Accession Number : ADA620884


Title :   An Adaptive Approach for Precise Underwater Vehicle Control in Combined Robot-Diver Operations


Descriptive Note : Master's thesis


Corporate Author : NAVAL POSTGRADUATE SCHOOL MONTEREY CA


Personal Author(s) : Valladarez, Nicholas D


Full Text : https://apps.dtic.mil/dtic/tr/fulltext/u2/a620884.pdf


Report Date : Mar 2015


Pagination or Media Count : 115


Abstract : Joint robot-human operations potentially increase the efficiency, effectiveness and safety of the tasks they perform. The utilization of an autonomous underwater vehicle (AUV) as a robotic diver s assistant demands joint, dynamic operations involving precise physical interactions between an AUV, human divers, and the environment, which, in turn, requires a robust, accurate control system. A robot acting as a dive assistant would perform tasks such as tool carrying, worksite illumination, or other general assistance jobs that a dive buddy might perform. Such precise control of the AUV normally requires accurate knowledge of the vehicle s dynamics; however, this high level of accuracy is difficult to obtain without the employment of extensive system identification efforts. Additionally, the utility of the resulting model is greatly diminished if environmental conditions or vehicle configuration change frequently or unexpectedly. An ideal control system allows the AUV to switch between operational modes and objectives while accounting for uncertain environmental conditions, payload configurations, and possible failures of onboard actuators. Adaptive control has many applications in the underwater domain and can give a robotic diver s assistant the flexibility required to enable joint robot-diver operations. Therefore, two adaptive control system approaches, Model Reference Adaptive Control and L1 Adaptive Control, are investigated here for heave control of the Tethered, Hovering Autonomous Underwater System.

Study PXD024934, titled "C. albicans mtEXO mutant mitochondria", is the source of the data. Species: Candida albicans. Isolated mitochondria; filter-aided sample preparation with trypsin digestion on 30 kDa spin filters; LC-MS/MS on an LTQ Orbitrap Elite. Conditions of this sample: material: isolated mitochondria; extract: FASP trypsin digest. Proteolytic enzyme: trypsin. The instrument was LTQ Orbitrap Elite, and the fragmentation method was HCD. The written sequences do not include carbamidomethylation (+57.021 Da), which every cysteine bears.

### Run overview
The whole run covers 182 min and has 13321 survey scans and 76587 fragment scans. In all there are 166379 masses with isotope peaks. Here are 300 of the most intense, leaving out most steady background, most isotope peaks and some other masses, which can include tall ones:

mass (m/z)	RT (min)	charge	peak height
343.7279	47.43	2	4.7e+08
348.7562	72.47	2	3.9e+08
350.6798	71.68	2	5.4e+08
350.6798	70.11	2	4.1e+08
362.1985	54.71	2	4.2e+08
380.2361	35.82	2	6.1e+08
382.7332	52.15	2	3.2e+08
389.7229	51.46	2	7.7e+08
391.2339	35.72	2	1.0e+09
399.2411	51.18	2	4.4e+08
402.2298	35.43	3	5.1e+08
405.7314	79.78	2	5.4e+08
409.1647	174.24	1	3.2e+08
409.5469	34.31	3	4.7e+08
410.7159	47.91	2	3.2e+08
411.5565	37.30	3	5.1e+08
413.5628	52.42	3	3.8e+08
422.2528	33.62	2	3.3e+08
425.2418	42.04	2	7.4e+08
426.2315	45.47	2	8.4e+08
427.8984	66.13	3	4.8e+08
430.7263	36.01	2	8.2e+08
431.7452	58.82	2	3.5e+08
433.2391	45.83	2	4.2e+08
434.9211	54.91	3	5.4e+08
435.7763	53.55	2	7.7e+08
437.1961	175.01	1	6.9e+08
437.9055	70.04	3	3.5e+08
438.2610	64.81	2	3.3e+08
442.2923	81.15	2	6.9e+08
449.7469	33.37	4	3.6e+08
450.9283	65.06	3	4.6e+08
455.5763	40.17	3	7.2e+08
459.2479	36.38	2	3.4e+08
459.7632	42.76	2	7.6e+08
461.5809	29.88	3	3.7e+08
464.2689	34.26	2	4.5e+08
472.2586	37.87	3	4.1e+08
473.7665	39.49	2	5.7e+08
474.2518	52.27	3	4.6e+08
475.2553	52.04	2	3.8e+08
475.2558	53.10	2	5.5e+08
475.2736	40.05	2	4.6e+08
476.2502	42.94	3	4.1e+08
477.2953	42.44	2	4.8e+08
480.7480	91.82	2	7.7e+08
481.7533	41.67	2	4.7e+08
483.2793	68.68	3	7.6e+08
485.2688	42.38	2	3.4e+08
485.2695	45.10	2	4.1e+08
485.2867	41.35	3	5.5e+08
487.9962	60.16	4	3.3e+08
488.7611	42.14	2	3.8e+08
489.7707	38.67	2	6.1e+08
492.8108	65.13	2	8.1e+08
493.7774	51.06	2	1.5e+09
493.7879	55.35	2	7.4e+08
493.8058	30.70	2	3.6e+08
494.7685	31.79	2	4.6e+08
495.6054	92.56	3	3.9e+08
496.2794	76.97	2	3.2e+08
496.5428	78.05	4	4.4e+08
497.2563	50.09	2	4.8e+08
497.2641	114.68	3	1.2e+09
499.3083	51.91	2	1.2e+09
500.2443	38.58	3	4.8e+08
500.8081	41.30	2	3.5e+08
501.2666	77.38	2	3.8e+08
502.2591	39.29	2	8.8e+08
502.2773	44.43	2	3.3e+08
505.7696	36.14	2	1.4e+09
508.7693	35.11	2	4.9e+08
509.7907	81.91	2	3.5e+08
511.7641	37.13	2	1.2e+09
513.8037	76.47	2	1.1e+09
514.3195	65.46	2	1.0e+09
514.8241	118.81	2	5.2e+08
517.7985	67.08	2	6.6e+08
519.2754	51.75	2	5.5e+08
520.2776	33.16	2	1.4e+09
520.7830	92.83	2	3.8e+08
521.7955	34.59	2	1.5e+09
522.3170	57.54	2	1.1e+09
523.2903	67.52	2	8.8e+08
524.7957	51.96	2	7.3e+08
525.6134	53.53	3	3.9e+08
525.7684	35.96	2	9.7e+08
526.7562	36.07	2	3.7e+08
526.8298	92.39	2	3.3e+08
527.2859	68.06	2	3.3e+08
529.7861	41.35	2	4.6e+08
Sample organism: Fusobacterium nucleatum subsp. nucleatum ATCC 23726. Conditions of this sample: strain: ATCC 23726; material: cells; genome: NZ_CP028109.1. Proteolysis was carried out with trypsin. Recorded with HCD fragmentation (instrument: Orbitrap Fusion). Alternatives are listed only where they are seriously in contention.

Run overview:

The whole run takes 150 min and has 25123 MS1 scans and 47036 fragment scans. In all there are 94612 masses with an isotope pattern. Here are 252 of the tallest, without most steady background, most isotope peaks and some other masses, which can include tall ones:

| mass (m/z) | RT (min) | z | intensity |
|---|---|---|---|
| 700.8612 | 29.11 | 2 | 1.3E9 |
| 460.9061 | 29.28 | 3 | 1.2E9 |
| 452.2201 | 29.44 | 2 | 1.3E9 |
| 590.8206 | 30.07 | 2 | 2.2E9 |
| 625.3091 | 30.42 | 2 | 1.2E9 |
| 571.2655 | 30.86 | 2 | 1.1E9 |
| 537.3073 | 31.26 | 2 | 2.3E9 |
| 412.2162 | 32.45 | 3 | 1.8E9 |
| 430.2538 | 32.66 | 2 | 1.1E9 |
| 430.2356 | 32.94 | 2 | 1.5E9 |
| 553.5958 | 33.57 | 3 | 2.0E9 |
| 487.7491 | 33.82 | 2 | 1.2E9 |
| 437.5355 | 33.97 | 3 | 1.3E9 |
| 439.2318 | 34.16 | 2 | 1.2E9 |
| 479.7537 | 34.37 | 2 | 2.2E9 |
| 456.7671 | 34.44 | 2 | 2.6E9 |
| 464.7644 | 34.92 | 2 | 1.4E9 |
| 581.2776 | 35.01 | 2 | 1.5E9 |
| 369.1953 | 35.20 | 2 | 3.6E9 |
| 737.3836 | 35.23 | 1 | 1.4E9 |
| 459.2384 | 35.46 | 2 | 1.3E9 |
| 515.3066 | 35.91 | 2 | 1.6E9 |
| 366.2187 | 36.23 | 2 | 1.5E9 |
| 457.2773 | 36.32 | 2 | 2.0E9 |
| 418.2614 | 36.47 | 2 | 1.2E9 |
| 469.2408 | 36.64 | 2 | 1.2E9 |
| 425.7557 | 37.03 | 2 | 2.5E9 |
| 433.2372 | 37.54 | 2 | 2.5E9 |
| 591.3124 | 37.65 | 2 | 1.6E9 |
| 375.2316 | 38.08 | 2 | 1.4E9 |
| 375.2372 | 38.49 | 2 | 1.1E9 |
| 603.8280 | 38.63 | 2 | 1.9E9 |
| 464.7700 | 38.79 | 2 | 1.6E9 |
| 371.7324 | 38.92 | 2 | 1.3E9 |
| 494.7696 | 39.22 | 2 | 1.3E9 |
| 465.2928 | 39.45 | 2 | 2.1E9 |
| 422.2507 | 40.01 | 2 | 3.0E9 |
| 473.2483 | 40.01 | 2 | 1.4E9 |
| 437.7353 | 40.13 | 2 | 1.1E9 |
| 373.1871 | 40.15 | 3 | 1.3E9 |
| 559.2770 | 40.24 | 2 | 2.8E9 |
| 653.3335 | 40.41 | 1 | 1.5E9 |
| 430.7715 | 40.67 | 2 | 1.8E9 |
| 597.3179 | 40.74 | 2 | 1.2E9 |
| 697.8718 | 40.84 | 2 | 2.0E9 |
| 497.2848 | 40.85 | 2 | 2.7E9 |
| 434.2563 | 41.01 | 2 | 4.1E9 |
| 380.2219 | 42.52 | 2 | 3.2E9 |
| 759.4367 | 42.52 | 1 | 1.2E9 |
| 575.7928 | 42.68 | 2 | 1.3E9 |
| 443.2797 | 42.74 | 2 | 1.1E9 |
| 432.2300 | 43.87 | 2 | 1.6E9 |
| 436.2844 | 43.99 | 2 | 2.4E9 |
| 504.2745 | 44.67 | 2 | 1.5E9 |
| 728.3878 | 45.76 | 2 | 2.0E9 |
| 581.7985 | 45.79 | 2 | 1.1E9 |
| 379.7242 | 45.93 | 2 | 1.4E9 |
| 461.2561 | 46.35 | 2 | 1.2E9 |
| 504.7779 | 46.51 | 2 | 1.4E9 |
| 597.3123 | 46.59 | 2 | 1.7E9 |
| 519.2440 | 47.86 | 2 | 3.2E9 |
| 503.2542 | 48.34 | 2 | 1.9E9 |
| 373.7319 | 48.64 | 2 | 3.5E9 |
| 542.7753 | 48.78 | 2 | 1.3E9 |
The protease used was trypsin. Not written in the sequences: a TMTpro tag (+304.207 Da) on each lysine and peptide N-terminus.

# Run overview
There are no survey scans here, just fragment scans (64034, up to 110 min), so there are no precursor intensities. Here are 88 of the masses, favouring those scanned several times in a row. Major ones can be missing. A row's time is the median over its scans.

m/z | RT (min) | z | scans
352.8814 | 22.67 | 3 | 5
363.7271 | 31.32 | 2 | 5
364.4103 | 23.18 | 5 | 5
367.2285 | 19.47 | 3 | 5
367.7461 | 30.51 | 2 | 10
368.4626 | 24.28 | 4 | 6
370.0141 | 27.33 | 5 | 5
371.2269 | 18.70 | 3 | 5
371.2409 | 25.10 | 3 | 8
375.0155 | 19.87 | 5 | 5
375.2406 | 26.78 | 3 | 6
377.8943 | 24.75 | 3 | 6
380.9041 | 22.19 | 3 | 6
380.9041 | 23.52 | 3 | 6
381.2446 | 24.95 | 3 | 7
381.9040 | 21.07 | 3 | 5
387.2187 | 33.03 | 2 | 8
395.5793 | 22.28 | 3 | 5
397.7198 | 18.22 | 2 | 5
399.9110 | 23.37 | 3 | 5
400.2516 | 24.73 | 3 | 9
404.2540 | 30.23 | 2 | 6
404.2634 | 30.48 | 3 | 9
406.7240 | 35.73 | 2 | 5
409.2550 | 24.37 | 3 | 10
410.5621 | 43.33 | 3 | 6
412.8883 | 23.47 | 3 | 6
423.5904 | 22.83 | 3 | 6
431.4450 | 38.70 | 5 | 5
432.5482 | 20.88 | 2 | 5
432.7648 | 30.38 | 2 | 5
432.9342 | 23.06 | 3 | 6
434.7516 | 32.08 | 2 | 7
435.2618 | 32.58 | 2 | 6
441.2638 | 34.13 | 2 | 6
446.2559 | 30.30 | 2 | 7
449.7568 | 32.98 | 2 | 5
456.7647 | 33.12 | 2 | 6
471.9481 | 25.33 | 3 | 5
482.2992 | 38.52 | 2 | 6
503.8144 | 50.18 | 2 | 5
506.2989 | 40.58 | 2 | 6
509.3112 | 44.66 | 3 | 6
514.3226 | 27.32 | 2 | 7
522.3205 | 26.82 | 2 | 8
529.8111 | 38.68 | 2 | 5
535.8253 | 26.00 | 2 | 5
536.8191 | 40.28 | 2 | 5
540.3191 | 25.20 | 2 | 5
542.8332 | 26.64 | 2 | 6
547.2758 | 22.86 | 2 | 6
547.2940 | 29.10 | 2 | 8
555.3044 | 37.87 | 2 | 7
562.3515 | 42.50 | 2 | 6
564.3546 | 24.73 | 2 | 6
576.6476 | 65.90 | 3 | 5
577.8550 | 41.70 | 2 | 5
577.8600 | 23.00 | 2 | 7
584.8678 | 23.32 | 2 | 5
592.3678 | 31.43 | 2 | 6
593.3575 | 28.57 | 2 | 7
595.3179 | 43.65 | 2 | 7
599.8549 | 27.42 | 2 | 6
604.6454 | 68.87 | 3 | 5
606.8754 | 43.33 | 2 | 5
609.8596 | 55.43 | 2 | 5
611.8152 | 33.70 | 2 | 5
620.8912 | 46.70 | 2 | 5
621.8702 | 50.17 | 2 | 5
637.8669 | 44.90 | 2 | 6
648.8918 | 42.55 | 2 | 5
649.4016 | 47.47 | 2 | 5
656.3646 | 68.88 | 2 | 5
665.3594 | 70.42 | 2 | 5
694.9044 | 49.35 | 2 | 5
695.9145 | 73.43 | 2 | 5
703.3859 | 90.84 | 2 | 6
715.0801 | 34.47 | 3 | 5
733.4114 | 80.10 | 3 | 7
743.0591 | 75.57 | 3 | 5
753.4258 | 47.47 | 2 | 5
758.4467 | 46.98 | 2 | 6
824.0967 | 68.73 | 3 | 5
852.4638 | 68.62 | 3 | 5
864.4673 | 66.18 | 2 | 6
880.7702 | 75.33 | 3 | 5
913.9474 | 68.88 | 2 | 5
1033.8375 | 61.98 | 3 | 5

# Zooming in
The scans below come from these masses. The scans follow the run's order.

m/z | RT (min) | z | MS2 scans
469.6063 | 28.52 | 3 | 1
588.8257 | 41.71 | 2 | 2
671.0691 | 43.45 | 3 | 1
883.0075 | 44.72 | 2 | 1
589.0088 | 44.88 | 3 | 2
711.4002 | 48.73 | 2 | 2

Descriptors :   *ADAPTIVE CONTROL SYSTEMS , *OPERATORS(PERSONNEL) , *ROBOTS , *UNDERWATER VEHICLES , DEGREES OF FREEDOM , DYNAMICS , EFFICIENCY , EXPERIMENTAL DESIGN , GLOBAL POSITIONING SYSTEM , HOVERING , IDENTIFICATION , LEARNING MACHINES , MAN COMPUTER INTERFACE , MECHANICAL ENGINEERING , REMOTE CONTROL , TETHERING , THESES , UNCERTAINTY , WORKLOAD


Subject Categories : Cybernetics
      Underwater and Marine Navigation and Guidance
      Human Factors Engineering & Man Machine System


Distribution Statement : APPROVED FOR PUBLIC RELEASE